|Antholzer Wald Watercolor 12x16|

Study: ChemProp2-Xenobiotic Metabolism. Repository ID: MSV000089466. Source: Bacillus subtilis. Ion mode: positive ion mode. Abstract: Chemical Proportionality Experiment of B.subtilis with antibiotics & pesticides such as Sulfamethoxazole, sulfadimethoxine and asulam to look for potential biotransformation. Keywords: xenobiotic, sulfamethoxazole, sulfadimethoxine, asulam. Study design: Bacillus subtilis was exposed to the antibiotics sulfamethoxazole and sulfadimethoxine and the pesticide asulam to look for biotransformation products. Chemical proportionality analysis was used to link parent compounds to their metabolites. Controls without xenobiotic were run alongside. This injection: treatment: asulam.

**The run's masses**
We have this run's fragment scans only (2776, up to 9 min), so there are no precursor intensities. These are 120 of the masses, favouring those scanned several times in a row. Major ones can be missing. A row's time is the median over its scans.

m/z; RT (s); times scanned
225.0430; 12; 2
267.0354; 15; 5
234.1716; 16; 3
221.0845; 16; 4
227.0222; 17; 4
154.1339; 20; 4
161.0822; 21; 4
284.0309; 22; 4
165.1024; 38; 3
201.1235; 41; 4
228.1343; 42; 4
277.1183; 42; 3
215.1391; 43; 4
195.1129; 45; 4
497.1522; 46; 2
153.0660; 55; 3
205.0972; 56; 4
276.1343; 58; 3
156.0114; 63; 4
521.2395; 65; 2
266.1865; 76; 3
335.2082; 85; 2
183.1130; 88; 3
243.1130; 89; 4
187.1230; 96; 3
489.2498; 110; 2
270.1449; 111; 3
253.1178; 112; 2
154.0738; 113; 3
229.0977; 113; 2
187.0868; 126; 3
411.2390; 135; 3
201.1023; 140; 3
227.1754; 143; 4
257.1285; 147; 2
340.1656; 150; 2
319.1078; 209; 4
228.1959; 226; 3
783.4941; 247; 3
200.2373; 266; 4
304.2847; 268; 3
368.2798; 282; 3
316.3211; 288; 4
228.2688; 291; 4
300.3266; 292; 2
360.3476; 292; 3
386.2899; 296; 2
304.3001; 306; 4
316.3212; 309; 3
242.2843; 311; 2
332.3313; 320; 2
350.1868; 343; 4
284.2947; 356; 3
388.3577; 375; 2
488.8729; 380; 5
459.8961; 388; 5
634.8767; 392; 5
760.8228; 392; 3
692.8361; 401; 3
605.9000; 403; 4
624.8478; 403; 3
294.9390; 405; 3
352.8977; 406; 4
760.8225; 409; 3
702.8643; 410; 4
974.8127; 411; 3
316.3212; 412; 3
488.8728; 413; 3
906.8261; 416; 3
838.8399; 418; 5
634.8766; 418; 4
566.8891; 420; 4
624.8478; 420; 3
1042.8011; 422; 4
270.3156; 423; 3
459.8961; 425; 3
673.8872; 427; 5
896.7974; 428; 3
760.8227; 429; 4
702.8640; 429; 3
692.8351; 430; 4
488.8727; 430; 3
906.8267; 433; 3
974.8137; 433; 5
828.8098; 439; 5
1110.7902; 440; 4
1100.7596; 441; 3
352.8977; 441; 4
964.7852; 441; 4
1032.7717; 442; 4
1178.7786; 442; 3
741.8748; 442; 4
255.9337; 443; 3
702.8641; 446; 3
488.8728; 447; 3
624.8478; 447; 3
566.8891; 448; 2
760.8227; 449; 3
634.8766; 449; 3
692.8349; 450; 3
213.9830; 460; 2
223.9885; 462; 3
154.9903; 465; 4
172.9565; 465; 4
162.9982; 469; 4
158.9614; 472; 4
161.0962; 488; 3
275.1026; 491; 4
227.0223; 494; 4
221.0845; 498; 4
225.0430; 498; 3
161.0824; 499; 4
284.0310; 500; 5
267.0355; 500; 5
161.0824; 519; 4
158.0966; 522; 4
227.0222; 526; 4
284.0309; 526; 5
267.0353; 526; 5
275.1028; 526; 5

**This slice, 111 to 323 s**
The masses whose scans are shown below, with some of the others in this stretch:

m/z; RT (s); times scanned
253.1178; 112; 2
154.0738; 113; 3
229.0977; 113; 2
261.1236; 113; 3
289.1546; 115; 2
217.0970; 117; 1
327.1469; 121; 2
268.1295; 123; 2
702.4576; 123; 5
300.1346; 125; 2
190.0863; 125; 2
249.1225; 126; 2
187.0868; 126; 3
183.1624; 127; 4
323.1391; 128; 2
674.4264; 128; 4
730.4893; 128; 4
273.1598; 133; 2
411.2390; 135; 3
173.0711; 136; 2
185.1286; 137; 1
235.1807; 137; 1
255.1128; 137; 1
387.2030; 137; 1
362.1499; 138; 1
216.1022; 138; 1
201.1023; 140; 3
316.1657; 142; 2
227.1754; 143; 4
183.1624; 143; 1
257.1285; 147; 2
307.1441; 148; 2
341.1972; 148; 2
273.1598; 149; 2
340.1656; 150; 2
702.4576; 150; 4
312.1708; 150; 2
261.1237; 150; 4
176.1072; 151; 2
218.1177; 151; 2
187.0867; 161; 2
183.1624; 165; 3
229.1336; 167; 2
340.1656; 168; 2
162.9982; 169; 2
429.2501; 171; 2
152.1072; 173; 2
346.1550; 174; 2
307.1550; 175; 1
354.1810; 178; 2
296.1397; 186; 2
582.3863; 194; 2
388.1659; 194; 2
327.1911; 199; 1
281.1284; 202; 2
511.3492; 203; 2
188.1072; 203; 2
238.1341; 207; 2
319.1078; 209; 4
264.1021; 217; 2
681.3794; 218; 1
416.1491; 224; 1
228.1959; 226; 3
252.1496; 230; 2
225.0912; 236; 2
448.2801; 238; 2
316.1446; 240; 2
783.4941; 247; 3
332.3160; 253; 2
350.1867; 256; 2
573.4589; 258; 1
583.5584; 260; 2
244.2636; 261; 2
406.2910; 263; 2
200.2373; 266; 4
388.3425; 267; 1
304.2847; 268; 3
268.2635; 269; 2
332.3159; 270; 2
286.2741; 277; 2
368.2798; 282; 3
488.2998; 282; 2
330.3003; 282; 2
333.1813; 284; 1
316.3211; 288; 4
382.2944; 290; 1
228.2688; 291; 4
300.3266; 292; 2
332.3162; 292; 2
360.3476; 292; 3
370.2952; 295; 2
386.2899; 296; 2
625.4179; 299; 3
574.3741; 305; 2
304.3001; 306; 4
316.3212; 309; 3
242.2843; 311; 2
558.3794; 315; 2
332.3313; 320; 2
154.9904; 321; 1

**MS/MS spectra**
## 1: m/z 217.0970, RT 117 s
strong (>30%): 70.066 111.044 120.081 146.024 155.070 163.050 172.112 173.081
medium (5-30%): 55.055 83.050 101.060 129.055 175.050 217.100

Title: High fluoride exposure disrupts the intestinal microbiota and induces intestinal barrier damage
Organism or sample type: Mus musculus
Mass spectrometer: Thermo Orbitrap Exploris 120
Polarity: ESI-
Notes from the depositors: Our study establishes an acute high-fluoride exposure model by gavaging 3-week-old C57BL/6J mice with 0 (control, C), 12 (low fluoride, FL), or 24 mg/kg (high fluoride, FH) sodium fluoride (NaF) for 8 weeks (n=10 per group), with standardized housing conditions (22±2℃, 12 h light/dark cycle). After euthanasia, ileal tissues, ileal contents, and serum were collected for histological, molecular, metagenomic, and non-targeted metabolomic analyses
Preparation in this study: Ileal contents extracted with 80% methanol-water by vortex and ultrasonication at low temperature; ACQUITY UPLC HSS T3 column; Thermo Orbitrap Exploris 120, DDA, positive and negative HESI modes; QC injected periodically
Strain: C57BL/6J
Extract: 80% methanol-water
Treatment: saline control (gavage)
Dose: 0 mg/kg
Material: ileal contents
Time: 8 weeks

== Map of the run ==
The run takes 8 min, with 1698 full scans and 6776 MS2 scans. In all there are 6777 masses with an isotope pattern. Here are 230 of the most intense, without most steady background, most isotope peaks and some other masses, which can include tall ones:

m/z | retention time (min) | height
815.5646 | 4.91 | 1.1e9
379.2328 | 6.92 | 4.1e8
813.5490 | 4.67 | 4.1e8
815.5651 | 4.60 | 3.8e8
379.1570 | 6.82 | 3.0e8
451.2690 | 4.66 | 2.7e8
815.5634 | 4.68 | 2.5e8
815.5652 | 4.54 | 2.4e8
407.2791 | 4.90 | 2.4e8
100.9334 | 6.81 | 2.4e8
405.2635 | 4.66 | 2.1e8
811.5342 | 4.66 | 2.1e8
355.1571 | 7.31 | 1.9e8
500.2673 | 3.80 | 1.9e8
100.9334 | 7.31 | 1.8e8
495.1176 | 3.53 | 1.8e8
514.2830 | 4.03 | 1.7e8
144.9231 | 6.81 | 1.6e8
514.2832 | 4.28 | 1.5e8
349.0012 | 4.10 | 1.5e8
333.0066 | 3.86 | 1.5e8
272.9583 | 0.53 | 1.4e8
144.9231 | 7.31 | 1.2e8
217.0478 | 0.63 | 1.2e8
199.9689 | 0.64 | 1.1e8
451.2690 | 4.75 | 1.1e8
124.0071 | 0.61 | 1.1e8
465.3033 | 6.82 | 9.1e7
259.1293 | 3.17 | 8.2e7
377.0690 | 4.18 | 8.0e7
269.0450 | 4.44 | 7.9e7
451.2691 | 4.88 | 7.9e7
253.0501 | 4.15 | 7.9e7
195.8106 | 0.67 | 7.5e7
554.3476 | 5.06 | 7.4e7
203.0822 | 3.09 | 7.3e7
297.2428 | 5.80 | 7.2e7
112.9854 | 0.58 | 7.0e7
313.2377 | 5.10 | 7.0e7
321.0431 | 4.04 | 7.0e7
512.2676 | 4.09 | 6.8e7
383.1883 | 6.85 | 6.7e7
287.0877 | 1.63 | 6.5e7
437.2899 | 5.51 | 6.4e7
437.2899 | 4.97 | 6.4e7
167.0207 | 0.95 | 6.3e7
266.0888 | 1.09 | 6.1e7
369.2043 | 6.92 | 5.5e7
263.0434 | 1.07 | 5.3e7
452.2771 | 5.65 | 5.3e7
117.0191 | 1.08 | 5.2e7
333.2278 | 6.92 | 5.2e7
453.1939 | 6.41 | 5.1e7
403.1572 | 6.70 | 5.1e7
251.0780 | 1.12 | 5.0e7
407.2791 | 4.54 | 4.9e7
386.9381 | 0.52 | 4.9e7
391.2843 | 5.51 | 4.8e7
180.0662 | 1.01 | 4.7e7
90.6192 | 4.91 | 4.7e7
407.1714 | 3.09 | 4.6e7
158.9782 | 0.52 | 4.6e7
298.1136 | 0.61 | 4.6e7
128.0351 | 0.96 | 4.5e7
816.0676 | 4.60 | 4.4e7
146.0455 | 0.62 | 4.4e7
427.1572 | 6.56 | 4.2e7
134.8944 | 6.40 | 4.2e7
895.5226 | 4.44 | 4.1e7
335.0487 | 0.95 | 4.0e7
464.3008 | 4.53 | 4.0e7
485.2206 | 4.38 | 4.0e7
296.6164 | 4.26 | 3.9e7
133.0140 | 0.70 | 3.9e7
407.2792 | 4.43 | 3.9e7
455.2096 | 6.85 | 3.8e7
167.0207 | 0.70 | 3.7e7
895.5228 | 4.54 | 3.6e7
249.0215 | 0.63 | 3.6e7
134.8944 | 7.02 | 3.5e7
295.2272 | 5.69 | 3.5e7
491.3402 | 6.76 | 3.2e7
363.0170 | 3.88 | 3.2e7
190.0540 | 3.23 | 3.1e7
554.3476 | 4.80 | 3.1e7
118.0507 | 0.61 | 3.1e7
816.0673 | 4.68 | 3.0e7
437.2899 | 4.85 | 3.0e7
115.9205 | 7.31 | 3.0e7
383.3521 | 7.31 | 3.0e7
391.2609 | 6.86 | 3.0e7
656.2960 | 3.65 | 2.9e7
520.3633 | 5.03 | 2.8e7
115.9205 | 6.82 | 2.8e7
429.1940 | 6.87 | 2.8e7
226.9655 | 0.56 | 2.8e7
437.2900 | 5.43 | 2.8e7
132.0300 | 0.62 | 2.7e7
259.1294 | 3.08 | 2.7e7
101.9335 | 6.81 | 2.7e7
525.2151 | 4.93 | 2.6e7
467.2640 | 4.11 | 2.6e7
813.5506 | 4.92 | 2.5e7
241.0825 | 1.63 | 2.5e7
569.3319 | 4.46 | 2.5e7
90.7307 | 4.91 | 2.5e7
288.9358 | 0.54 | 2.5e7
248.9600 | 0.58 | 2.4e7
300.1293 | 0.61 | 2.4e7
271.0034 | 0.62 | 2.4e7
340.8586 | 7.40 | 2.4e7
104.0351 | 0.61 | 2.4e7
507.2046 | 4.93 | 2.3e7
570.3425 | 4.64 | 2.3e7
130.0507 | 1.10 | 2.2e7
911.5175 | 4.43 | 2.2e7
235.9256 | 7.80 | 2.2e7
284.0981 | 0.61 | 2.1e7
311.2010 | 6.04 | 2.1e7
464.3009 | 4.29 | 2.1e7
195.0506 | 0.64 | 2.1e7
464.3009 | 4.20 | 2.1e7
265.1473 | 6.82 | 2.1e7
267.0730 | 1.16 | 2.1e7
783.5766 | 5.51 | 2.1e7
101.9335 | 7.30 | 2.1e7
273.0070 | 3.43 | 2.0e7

Most of the Antholz valley (Antholzertal) is filled with open farmland and beautiful solidly-built alpine-style barns and houses with ornate woodwork. But all along the edges of the valley, where the land is too steep to graze on, are tall straight fir trees. These steep hillsides show signs of logging--lots of scattered small streaks of cleared timber that must have been hard work to log. I definitely wonder a bit at how they avoid erosion on those super-steep faces--though the clearcuts are small and spread out and almost look like natural slides or something, they still must get some erosion problems. At the base of the valley are large lumber-yards with stacks upon stacks of extremely well-organized lumber. So apparently all those little hillside mini-clearcuts must yield a lot of timber. Looking at those stacks of lumber, I remembered that Holz means wood (or lumber) in German. So Antholz was actually named after its timber. If they'd wanted to refer to the "woods" they would have said "wald" instead of "holz." The Italian name for the valley--Anterselva--also shows this meaning as well. Imagine that if it were allowed to return to its natural state, the entire valley would be a beautiful but significantly less sunny sylvan landscape. I painted this from a photo I took as I skied the pass at the end of the valley, called Staller Pass.